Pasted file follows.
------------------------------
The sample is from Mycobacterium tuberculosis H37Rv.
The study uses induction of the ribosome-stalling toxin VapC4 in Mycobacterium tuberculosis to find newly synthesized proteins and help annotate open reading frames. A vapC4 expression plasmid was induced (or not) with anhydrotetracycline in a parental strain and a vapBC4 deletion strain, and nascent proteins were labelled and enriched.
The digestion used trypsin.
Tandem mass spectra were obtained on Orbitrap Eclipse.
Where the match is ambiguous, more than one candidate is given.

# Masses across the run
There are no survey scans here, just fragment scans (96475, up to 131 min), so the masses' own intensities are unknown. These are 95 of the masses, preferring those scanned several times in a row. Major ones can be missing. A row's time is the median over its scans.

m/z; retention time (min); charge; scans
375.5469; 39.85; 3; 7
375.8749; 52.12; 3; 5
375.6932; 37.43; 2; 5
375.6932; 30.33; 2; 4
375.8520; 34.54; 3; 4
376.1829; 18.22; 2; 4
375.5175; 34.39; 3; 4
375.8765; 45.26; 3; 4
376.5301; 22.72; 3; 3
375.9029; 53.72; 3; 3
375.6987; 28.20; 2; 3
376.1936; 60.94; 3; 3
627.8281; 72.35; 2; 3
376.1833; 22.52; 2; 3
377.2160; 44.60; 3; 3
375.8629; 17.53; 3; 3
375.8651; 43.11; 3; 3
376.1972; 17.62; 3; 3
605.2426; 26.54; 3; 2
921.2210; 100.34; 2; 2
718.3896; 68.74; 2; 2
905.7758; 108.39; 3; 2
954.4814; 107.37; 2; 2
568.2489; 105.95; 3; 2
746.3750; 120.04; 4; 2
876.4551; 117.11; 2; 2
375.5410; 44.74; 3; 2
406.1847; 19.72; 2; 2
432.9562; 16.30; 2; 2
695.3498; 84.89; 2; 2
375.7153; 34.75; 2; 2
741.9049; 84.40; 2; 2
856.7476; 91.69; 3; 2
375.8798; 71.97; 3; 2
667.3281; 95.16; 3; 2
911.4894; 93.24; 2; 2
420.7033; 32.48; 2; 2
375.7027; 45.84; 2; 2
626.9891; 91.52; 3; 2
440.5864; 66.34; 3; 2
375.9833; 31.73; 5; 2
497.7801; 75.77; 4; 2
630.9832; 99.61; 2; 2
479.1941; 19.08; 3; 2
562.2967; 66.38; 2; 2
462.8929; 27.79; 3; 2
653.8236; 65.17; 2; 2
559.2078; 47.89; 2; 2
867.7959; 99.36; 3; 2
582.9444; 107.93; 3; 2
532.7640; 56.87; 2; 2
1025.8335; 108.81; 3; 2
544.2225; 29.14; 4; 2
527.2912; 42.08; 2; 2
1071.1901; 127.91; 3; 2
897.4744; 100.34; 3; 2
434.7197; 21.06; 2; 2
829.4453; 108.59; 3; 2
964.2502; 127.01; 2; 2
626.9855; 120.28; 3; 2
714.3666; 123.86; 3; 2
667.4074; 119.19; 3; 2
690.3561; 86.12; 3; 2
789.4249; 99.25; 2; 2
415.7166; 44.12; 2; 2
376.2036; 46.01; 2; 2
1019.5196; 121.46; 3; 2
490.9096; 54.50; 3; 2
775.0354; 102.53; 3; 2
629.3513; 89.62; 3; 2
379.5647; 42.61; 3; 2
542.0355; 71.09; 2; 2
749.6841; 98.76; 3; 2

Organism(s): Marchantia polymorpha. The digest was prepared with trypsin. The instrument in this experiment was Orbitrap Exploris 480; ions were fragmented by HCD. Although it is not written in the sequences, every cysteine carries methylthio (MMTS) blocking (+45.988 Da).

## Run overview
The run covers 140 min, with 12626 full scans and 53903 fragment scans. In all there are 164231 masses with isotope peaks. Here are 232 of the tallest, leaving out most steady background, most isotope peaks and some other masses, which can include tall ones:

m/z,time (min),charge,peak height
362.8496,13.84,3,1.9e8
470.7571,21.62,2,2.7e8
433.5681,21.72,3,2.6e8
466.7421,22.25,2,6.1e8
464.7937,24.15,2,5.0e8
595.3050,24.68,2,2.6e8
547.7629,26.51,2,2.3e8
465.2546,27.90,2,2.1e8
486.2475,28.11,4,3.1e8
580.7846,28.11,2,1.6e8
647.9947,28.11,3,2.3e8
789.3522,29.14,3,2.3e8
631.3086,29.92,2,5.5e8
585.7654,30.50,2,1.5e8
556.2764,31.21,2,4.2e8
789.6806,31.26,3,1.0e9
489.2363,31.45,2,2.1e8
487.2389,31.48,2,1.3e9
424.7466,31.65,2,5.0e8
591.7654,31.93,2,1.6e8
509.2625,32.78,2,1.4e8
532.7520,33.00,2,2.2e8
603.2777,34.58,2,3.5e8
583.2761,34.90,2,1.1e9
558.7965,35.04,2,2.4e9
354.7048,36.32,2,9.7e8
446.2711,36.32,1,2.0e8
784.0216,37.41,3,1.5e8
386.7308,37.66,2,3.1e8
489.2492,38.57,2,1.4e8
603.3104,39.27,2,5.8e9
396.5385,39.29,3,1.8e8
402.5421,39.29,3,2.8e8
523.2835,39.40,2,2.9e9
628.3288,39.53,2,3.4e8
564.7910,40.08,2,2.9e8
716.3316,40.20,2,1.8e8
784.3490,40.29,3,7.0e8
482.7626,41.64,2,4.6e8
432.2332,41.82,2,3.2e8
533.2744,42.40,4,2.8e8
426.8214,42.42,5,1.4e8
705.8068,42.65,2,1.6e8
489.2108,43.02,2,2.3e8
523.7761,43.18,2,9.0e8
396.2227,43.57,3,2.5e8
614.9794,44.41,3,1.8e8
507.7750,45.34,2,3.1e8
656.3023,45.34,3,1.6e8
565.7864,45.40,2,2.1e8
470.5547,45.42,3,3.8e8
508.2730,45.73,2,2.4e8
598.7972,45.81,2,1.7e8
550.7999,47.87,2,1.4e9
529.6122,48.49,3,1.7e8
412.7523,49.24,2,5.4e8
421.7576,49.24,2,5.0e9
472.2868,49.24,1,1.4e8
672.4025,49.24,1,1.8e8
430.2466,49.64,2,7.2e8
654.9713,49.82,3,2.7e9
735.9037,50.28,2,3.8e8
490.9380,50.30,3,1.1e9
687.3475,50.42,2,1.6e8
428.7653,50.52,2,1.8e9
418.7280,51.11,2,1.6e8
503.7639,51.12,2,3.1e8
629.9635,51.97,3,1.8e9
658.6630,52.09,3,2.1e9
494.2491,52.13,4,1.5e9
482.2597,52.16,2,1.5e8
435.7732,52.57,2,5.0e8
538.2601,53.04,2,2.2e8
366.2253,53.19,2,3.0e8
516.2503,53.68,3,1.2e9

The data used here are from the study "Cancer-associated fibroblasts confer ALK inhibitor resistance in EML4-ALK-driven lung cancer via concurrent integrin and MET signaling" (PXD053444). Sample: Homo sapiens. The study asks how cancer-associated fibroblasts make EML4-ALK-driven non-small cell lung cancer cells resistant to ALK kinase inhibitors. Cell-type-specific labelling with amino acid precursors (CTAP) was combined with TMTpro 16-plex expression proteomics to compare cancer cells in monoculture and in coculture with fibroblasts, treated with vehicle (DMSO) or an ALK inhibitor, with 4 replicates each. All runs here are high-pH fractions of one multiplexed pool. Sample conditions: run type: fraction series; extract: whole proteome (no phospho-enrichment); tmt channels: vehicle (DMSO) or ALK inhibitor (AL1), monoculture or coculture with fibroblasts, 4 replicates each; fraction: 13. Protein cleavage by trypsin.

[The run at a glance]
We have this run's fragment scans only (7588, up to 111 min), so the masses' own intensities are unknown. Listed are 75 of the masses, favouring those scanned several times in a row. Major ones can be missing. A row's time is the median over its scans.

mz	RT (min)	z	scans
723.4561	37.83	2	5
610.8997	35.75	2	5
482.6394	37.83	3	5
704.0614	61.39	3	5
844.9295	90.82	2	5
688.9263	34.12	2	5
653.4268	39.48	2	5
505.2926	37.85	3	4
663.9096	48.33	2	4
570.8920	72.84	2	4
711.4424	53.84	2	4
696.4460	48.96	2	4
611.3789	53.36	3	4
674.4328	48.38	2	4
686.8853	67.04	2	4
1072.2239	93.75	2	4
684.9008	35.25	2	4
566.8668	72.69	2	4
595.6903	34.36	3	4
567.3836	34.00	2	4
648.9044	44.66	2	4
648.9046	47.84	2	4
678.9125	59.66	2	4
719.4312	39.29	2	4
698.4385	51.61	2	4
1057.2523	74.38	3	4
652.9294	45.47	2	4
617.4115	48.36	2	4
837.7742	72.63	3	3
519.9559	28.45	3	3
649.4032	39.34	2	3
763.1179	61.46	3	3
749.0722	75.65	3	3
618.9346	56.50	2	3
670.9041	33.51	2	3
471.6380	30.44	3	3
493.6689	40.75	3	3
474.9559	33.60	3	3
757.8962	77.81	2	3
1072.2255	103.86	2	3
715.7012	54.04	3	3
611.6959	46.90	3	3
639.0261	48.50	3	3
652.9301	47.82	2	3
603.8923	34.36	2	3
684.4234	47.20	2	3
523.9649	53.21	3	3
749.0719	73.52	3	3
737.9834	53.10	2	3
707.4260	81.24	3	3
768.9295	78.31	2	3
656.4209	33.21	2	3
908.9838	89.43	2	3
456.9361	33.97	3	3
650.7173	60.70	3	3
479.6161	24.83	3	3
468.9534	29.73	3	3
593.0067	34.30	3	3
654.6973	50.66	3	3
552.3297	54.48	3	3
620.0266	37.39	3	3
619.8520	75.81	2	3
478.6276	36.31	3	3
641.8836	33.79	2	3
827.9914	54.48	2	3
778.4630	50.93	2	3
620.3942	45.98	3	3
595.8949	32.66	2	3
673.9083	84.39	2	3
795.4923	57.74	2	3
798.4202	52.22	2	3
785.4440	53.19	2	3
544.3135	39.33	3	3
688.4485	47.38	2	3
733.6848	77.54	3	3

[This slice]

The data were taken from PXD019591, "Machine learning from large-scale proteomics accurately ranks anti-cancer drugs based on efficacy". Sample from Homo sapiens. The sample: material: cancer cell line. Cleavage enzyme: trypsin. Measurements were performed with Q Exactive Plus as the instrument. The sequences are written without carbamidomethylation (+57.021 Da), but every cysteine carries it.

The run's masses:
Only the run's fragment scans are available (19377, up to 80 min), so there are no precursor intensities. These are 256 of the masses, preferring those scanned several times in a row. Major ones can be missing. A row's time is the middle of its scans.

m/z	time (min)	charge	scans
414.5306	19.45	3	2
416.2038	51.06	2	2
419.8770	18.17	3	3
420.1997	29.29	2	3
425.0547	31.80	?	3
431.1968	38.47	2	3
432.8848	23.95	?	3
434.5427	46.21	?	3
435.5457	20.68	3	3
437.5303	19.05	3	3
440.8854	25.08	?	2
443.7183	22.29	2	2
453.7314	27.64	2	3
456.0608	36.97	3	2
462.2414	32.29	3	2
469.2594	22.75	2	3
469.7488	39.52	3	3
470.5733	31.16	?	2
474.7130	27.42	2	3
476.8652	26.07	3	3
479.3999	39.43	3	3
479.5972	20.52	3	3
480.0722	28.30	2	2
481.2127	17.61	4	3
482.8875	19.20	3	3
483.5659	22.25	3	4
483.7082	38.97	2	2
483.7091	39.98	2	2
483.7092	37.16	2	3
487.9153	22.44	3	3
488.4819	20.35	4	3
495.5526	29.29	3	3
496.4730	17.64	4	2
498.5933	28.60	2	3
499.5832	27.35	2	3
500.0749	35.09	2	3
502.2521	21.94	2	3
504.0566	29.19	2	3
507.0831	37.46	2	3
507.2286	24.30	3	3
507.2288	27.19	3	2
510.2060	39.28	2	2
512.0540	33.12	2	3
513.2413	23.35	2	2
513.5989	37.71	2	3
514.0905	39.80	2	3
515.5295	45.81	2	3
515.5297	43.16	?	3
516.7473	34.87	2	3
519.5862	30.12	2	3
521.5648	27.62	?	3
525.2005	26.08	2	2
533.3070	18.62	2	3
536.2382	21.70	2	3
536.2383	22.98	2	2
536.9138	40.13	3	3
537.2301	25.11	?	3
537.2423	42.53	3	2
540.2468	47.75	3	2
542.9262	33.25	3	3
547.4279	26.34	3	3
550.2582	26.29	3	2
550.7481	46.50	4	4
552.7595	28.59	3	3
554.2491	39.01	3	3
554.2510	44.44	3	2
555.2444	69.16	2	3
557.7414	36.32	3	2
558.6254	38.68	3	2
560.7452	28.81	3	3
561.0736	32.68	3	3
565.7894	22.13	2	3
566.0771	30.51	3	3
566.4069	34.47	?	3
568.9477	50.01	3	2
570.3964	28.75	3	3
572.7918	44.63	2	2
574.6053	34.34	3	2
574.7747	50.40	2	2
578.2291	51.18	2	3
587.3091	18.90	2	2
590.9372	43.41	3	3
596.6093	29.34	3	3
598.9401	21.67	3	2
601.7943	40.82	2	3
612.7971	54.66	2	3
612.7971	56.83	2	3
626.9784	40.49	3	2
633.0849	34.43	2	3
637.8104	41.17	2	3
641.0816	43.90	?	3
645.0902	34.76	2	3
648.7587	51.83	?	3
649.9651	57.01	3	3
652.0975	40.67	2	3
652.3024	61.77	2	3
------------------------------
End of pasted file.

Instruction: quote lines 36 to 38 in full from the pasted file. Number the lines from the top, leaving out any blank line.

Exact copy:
406.1847; 19.72; 2; 2
432.9562; 16.30; 2; 2
695.3498; 84.89; 2; 2